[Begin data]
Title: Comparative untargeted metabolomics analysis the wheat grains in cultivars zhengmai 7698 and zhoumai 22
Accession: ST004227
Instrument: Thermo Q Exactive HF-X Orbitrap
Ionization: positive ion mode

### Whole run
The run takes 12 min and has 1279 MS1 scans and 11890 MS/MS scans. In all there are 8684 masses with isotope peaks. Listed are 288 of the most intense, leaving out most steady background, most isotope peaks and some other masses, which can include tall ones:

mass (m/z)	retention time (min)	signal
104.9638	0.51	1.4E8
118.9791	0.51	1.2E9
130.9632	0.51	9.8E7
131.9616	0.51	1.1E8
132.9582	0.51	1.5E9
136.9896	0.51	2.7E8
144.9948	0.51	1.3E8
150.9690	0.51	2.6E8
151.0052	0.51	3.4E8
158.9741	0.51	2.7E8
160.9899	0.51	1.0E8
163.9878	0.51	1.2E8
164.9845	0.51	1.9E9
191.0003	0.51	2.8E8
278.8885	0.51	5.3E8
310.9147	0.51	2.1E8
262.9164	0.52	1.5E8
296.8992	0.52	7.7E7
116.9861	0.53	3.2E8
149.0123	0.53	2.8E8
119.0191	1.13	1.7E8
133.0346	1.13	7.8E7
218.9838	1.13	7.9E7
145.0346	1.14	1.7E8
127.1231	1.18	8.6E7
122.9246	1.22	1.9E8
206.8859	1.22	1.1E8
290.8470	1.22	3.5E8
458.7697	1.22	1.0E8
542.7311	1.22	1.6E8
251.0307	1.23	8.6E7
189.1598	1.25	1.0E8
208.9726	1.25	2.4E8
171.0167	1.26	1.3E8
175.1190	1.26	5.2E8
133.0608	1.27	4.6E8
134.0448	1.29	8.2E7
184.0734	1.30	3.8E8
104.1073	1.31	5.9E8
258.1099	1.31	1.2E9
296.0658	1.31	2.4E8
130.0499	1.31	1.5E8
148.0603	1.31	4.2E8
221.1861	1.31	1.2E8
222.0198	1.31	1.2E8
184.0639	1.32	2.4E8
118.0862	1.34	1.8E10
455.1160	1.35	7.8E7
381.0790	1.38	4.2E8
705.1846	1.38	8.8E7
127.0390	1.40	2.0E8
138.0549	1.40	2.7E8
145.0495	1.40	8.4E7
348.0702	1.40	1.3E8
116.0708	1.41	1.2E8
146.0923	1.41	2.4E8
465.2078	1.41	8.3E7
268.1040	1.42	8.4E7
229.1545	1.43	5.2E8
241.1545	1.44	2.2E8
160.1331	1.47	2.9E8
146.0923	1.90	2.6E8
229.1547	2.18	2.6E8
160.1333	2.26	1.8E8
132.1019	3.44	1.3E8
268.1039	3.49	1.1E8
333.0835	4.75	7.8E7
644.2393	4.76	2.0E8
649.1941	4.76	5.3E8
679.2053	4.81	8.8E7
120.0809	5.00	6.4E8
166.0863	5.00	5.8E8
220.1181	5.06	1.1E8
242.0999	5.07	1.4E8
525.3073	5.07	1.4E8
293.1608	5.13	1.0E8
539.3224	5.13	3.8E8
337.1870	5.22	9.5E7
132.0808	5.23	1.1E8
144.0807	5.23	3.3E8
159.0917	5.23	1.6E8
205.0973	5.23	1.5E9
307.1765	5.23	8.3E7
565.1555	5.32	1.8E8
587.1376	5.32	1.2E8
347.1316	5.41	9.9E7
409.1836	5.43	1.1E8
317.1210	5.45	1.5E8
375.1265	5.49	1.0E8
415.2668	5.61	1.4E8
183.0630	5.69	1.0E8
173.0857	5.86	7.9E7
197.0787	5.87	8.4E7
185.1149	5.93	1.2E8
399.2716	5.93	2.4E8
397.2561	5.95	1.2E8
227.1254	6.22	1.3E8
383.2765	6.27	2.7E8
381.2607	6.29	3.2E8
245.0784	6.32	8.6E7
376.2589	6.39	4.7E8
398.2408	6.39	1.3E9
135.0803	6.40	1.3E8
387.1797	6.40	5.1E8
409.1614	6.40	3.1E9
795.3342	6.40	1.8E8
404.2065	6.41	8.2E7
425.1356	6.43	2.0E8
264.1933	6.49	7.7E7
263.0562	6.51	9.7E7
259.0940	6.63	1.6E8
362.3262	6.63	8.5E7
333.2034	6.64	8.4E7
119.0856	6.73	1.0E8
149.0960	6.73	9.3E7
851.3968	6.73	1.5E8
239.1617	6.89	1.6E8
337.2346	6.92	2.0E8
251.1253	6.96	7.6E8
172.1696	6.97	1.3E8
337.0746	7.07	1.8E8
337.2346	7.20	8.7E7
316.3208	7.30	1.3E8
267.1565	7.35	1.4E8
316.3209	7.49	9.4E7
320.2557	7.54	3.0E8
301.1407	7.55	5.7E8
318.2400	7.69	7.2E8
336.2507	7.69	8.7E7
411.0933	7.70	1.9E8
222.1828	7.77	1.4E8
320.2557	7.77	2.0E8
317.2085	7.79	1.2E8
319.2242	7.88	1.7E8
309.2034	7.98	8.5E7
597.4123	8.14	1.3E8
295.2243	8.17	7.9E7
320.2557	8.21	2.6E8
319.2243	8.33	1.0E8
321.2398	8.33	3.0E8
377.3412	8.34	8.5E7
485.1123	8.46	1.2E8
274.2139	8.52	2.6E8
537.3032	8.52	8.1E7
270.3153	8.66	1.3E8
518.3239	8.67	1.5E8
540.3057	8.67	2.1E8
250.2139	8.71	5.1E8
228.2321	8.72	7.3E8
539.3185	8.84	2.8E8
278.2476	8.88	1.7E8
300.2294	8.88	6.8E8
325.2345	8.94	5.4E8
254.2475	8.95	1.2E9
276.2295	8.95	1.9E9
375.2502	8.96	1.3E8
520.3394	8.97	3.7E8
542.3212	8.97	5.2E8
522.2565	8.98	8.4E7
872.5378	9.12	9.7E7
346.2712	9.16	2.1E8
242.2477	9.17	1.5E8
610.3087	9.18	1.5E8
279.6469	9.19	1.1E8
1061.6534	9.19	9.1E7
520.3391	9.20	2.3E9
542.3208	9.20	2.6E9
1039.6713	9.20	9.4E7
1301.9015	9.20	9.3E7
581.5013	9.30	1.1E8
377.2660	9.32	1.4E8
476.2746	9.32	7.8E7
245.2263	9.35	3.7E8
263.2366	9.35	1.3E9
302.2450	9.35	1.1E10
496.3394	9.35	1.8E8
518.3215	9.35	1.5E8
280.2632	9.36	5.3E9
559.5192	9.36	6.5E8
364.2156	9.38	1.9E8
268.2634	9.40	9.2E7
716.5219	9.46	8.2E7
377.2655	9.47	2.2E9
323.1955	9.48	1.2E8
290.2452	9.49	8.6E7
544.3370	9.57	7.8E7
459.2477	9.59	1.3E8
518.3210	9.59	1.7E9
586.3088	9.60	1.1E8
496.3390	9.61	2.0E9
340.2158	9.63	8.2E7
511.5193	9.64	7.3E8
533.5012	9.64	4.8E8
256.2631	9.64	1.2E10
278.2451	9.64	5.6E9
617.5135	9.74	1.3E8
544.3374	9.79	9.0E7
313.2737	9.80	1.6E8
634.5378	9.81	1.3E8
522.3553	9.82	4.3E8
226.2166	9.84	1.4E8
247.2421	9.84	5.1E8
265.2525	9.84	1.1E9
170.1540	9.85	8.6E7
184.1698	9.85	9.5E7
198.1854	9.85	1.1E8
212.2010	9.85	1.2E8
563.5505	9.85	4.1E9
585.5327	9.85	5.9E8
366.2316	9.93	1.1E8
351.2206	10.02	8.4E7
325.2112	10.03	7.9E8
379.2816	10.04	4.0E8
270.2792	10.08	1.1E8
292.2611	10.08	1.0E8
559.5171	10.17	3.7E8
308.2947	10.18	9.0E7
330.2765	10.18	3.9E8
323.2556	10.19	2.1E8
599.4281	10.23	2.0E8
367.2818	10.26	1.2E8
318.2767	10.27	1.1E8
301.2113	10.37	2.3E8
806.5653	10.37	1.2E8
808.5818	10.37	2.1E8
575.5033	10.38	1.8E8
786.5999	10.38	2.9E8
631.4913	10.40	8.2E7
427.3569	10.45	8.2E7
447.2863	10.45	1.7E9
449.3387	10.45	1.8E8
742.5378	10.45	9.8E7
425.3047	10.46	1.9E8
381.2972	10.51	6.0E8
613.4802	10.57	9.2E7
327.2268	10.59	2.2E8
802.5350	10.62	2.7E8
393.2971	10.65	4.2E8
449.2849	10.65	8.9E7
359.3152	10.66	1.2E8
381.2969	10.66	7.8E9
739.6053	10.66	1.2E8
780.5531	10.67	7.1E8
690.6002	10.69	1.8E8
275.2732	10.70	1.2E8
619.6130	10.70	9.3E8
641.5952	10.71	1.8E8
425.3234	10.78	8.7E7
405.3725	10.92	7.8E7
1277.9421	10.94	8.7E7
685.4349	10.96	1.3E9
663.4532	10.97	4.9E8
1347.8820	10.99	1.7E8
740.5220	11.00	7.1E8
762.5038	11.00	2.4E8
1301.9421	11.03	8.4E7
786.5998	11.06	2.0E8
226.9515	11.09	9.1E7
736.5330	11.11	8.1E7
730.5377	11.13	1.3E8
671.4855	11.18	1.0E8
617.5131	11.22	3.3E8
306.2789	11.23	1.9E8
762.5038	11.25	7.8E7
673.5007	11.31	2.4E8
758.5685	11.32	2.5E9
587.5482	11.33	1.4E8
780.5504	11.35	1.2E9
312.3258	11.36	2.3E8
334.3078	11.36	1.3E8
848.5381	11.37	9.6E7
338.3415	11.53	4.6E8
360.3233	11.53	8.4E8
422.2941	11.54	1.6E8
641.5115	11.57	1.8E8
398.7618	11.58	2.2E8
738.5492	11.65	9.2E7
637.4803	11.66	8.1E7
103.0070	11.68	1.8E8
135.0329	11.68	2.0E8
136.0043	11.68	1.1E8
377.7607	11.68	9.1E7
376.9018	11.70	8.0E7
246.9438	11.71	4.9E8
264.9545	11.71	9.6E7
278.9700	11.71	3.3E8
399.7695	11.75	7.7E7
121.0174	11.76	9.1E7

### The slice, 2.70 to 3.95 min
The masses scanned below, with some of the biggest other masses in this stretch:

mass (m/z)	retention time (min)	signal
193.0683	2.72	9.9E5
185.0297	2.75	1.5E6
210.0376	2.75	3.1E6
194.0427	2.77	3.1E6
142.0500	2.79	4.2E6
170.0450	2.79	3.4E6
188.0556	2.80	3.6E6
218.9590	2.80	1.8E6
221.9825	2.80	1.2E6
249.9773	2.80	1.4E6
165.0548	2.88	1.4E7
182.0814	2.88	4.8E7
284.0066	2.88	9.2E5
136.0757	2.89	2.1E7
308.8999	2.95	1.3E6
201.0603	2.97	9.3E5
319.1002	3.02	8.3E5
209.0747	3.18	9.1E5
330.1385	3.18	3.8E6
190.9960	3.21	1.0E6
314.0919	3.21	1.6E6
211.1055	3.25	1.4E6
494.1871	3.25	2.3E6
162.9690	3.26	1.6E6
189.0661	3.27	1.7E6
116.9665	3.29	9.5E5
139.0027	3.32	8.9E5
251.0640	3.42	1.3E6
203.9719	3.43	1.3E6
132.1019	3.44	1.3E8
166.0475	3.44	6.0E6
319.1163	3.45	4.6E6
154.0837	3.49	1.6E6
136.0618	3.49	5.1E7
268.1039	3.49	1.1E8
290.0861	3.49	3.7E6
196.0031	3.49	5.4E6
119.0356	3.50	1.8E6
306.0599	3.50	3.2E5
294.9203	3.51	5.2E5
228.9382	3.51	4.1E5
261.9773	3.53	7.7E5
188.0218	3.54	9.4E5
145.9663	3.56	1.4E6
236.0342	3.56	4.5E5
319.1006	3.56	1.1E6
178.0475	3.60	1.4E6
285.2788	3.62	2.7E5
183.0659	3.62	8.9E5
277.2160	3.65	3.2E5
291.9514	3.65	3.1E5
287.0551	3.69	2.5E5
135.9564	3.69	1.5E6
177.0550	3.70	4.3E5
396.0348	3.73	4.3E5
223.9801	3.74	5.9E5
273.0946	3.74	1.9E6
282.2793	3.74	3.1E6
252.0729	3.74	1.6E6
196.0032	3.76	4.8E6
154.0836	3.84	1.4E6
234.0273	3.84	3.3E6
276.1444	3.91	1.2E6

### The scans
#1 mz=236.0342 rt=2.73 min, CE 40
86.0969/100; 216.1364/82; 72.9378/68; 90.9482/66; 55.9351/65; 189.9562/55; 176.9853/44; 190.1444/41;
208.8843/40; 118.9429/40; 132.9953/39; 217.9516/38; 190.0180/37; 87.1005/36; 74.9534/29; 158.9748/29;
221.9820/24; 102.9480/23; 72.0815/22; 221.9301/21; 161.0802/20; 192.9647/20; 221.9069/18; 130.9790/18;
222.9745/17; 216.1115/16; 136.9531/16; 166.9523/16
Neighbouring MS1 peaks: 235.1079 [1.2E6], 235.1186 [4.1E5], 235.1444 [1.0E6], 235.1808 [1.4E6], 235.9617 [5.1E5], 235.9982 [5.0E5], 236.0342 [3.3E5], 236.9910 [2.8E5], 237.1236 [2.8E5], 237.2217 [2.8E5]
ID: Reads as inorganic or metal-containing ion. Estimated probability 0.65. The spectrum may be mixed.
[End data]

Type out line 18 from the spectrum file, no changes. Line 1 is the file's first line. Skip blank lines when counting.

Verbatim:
160.9899	0.51	1.0E8